Damir Radović, 2013
My work is both a question of balance and a tool for understanding reality. A very delicate balance, silently worked by the interplay of contradictory forces, at the point of dispersal.
Everything is a question of immersion within my scheme ; an alliance between visual matter and subtle moods. Images of the everyday set into space like so many motifs of a monumental composition. My drawings are haunted by all these elements that disrupt the senses, plunge them into experience, carress and play with disapearance to cede their position.
Through installation, drawing and video, my work consists in capturing the real, in its' cultural and social aspects, in archetypal, generic or carnivalesque form that examine the modes of historical and contemporary representation.
DAMIR RADOVIC - ON THE EDGE OF REALITY
By Markus Kersting, art historian, 2011
The impact of Pop-Icons in recent works
Pop-icons are the subject of dreams, a strong expression for the need for affiliation in a world existing exclusively in our minds, in our most absurd fantasies - they are the screen for the projection of desires, of sexual or even religious vacuums dominating the unconciousness in ones life.
The media presence creates to a certain extent a diffused picture to make them appear as if from "outer space". Despite or even mainly because of their unattainability, we are longing for identification. Real persons who became pop-icons by public absorption as well as iconic comic book characters populate the confusing and sometimes disturbing world of Damir Radovic's artificial universe.
In fact it's a parallel universe founded on confusion - a tremendous implosion of pictures, emotions, artistic expressions captured inside our deepest aims and wishes. The perspective is set completely off its hinges - this doesn't just apply to the composition of his watercolors and paintings but more precisely also to the world displayed and developing in front of our eyes by walking deeper and deeper into the mysterious trails of a yet undiscovered no-where land.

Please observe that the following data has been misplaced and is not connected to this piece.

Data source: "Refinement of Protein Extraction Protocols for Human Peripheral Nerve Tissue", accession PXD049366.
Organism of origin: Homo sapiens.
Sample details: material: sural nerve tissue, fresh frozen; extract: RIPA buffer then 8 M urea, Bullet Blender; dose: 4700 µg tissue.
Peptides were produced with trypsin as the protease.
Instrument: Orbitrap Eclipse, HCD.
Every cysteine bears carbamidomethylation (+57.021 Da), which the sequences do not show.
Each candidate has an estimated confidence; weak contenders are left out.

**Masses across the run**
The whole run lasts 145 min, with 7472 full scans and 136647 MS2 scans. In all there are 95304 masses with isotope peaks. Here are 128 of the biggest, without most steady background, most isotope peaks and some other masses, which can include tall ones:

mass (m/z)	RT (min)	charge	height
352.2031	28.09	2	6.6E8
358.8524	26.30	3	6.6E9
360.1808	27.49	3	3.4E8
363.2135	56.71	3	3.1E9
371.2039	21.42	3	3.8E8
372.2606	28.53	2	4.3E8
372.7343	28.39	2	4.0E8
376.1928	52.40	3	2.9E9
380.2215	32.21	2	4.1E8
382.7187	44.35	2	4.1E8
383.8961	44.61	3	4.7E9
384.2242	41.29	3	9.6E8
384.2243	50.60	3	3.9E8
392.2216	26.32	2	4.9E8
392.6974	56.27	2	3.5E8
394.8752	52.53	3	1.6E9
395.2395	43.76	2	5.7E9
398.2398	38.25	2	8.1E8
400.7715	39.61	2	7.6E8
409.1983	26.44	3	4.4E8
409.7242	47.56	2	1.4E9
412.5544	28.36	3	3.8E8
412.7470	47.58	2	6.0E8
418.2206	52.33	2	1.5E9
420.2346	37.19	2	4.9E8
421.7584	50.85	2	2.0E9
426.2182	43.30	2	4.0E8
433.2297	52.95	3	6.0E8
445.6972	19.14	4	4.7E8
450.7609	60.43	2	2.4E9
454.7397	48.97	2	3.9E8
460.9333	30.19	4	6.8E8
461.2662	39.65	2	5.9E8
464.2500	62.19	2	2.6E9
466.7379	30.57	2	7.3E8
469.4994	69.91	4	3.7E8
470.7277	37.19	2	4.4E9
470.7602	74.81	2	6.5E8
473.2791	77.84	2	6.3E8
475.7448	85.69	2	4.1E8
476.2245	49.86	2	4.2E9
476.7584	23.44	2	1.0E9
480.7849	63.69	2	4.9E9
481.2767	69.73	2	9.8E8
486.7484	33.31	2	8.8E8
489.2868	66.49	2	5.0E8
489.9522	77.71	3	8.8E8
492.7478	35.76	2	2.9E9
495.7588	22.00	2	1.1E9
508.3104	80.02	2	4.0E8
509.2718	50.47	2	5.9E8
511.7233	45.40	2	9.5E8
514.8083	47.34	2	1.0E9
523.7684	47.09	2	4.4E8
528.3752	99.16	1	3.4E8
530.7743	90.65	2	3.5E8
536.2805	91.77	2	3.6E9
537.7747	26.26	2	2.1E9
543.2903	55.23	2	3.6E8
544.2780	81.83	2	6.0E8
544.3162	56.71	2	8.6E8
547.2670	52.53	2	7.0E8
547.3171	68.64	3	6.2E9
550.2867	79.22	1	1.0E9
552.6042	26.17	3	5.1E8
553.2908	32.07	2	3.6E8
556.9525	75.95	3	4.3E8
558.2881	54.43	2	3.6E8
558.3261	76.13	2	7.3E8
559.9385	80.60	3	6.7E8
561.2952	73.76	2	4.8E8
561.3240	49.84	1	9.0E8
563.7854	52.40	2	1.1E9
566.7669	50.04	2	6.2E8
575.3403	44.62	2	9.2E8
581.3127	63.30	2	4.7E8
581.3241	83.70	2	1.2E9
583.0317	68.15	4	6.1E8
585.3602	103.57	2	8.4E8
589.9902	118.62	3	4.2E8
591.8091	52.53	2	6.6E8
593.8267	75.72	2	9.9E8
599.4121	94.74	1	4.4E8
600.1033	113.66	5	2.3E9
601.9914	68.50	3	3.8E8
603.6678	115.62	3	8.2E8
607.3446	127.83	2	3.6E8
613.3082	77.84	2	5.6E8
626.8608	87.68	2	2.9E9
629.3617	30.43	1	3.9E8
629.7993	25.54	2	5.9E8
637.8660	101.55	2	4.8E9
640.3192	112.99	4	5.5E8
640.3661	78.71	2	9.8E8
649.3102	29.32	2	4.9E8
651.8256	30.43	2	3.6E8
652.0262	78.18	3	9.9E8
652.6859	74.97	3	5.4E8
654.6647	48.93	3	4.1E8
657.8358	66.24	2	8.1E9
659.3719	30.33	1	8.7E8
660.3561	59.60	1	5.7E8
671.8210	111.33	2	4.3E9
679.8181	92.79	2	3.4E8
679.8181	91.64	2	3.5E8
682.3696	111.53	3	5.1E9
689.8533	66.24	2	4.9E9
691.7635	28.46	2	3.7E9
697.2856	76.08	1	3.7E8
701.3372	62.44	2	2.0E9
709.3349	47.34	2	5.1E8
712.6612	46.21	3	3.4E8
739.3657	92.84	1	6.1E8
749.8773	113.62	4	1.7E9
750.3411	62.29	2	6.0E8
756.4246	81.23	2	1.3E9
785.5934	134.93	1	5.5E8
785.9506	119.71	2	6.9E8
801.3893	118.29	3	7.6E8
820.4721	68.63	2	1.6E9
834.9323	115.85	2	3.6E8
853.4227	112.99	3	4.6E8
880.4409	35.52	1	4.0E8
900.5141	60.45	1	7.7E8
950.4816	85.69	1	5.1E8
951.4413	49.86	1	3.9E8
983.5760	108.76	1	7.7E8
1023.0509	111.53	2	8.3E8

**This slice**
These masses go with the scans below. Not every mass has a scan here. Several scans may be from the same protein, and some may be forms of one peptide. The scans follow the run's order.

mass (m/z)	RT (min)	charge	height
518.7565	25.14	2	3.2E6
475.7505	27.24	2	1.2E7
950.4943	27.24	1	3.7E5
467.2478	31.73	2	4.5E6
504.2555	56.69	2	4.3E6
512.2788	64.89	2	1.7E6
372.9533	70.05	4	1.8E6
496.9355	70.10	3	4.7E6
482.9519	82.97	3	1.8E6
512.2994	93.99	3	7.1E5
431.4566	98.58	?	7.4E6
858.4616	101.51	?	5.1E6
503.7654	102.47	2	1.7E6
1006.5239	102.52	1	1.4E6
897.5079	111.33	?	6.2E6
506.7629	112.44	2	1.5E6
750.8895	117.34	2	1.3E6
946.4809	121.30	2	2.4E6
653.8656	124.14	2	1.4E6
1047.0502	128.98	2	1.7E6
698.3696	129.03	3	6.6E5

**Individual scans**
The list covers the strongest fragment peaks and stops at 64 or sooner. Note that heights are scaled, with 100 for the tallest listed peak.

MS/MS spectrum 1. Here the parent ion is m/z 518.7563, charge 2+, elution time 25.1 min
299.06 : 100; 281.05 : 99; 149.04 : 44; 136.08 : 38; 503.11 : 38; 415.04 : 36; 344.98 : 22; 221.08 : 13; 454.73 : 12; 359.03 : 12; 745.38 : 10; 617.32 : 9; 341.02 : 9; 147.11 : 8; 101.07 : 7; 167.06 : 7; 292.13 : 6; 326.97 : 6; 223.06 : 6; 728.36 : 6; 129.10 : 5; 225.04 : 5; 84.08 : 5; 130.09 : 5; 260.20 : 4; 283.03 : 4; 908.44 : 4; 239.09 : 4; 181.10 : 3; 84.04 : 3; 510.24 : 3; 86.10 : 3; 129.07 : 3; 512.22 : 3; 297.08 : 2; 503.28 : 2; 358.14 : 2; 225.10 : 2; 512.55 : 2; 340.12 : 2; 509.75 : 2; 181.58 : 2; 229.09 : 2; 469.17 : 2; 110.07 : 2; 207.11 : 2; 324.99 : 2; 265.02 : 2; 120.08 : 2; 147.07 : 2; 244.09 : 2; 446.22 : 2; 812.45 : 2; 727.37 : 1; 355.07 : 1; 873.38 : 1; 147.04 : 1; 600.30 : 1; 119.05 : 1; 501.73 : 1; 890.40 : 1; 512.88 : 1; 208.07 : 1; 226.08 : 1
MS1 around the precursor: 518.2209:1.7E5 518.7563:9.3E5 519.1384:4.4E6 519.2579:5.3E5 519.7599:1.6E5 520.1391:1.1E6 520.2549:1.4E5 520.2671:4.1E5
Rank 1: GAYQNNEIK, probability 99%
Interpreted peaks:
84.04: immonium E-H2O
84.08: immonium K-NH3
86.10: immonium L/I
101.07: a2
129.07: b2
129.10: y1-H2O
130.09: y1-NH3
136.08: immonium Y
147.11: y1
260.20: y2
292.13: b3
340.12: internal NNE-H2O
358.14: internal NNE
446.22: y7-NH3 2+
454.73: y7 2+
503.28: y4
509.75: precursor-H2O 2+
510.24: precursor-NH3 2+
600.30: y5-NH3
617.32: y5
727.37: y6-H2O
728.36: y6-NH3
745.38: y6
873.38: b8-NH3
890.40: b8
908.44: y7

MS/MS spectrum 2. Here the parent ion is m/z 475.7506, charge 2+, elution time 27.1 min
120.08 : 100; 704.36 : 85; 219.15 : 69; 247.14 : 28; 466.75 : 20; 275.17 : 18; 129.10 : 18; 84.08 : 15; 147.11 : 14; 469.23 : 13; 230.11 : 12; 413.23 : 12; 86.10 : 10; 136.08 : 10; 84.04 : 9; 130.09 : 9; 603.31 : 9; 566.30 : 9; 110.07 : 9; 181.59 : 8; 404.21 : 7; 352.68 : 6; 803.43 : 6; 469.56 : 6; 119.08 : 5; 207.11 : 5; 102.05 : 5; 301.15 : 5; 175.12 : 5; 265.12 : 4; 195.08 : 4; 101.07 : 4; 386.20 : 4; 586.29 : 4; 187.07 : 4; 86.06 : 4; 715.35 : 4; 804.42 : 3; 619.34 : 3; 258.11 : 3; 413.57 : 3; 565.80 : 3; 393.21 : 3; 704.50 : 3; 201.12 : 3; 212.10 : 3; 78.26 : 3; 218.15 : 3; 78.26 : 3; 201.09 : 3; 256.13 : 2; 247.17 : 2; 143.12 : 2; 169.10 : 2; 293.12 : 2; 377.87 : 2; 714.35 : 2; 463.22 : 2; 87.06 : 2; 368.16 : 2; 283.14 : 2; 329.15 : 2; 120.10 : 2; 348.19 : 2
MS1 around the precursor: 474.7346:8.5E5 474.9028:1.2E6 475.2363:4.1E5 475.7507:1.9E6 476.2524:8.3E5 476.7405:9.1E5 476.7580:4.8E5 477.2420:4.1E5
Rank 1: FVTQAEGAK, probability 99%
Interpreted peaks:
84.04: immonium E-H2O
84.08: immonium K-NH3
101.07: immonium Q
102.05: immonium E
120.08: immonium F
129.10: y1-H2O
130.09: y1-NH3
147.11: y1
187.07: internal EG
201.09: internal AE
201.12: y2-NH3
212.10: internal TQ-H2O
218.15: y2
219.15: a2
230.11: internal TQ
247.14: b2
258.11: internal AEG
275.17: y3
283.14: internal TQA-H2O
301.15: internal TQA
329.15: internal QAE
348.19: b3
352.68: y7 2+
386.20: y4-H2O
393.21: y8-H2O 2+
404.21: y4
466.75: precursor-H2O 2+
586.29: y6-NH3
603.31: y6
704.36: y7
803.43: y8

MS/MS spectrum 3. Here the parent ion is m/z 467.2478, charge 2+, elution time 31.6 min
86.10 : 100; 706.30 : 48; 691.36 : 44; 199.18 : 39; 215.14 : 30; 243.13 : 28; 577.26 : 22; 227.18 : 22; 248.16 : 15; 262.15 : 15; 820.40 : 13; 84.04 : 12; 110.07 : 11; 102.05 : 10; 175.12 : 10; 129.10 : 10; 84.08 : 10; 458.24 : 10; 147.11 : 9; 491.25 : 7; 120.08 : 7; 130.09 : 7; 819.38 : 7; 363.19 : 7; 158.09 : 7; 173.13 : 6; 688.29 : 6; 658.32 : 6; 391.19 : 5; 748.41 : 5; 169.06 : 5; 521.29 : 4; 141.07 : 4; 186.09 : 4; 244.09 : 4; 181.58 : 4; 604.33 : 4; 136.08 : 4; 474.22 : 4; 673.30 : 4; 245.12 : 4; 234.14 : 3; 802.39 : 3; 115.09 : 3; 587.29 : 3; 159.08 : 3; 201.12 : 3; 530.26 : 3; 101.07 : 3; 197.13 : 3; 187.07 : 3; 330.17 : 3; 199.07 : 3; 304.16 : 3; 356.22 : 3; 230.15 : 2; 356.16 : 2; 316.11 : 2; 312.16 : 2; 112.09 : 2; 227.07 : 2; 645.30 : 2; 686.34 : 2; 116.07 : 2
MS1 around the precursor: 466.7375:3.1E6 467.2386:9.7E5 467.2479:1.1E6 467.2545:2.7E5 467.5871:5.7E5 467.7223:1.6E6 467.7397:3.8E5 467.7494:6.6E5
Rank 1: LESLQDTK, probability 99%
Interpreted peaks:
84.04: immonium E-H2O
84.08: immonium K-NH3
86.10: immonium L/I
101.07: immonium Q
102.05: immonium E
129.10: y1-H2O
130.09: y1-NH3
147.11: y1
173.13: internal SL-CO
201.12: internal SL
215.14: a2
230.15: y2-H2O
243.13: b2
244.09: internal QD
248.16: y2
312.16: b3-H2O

Radovic's stories are composed from the ambiguous and apparently schizophrenic images collected during the nineties in former Yougoslavia and postwar Bosnia. Combined with translucent and at the same time obscure and surreal - and therefore even realer - images of the promising american "canon" culture.
His work reflects the look in the review-mirror for what we can('t) leave behind; the "un"-nessecity of material and emotional possession, seems to be contradicted by Radovics work. By using those promising pop-icons such as initially, the all american, and finally, the global Laurel & Hardy, the Statue of Liberty, Mickey Mouse but also Vucko (the mascot of the 84 olympic winter-games at Sarajevo, Bosnia) and Buddha, he is putting the observer into a maelstrom of irritations and allusions.
Critical political statements put in an all-embracing language such as the mentioned comic book characters became not only part of a truly global childhood memory but are going far beyond that. Mixing up positive reflexes and negative charged impressions out of a global and local cosmos, or better speaking atrocious, barbarous reflexes from a dumbfounded, doomed world marks Radovics way towards a complex understanding of the incomprehensible - a world consisting of hate and disillusion where one might only find relief in even more chaos and confusion.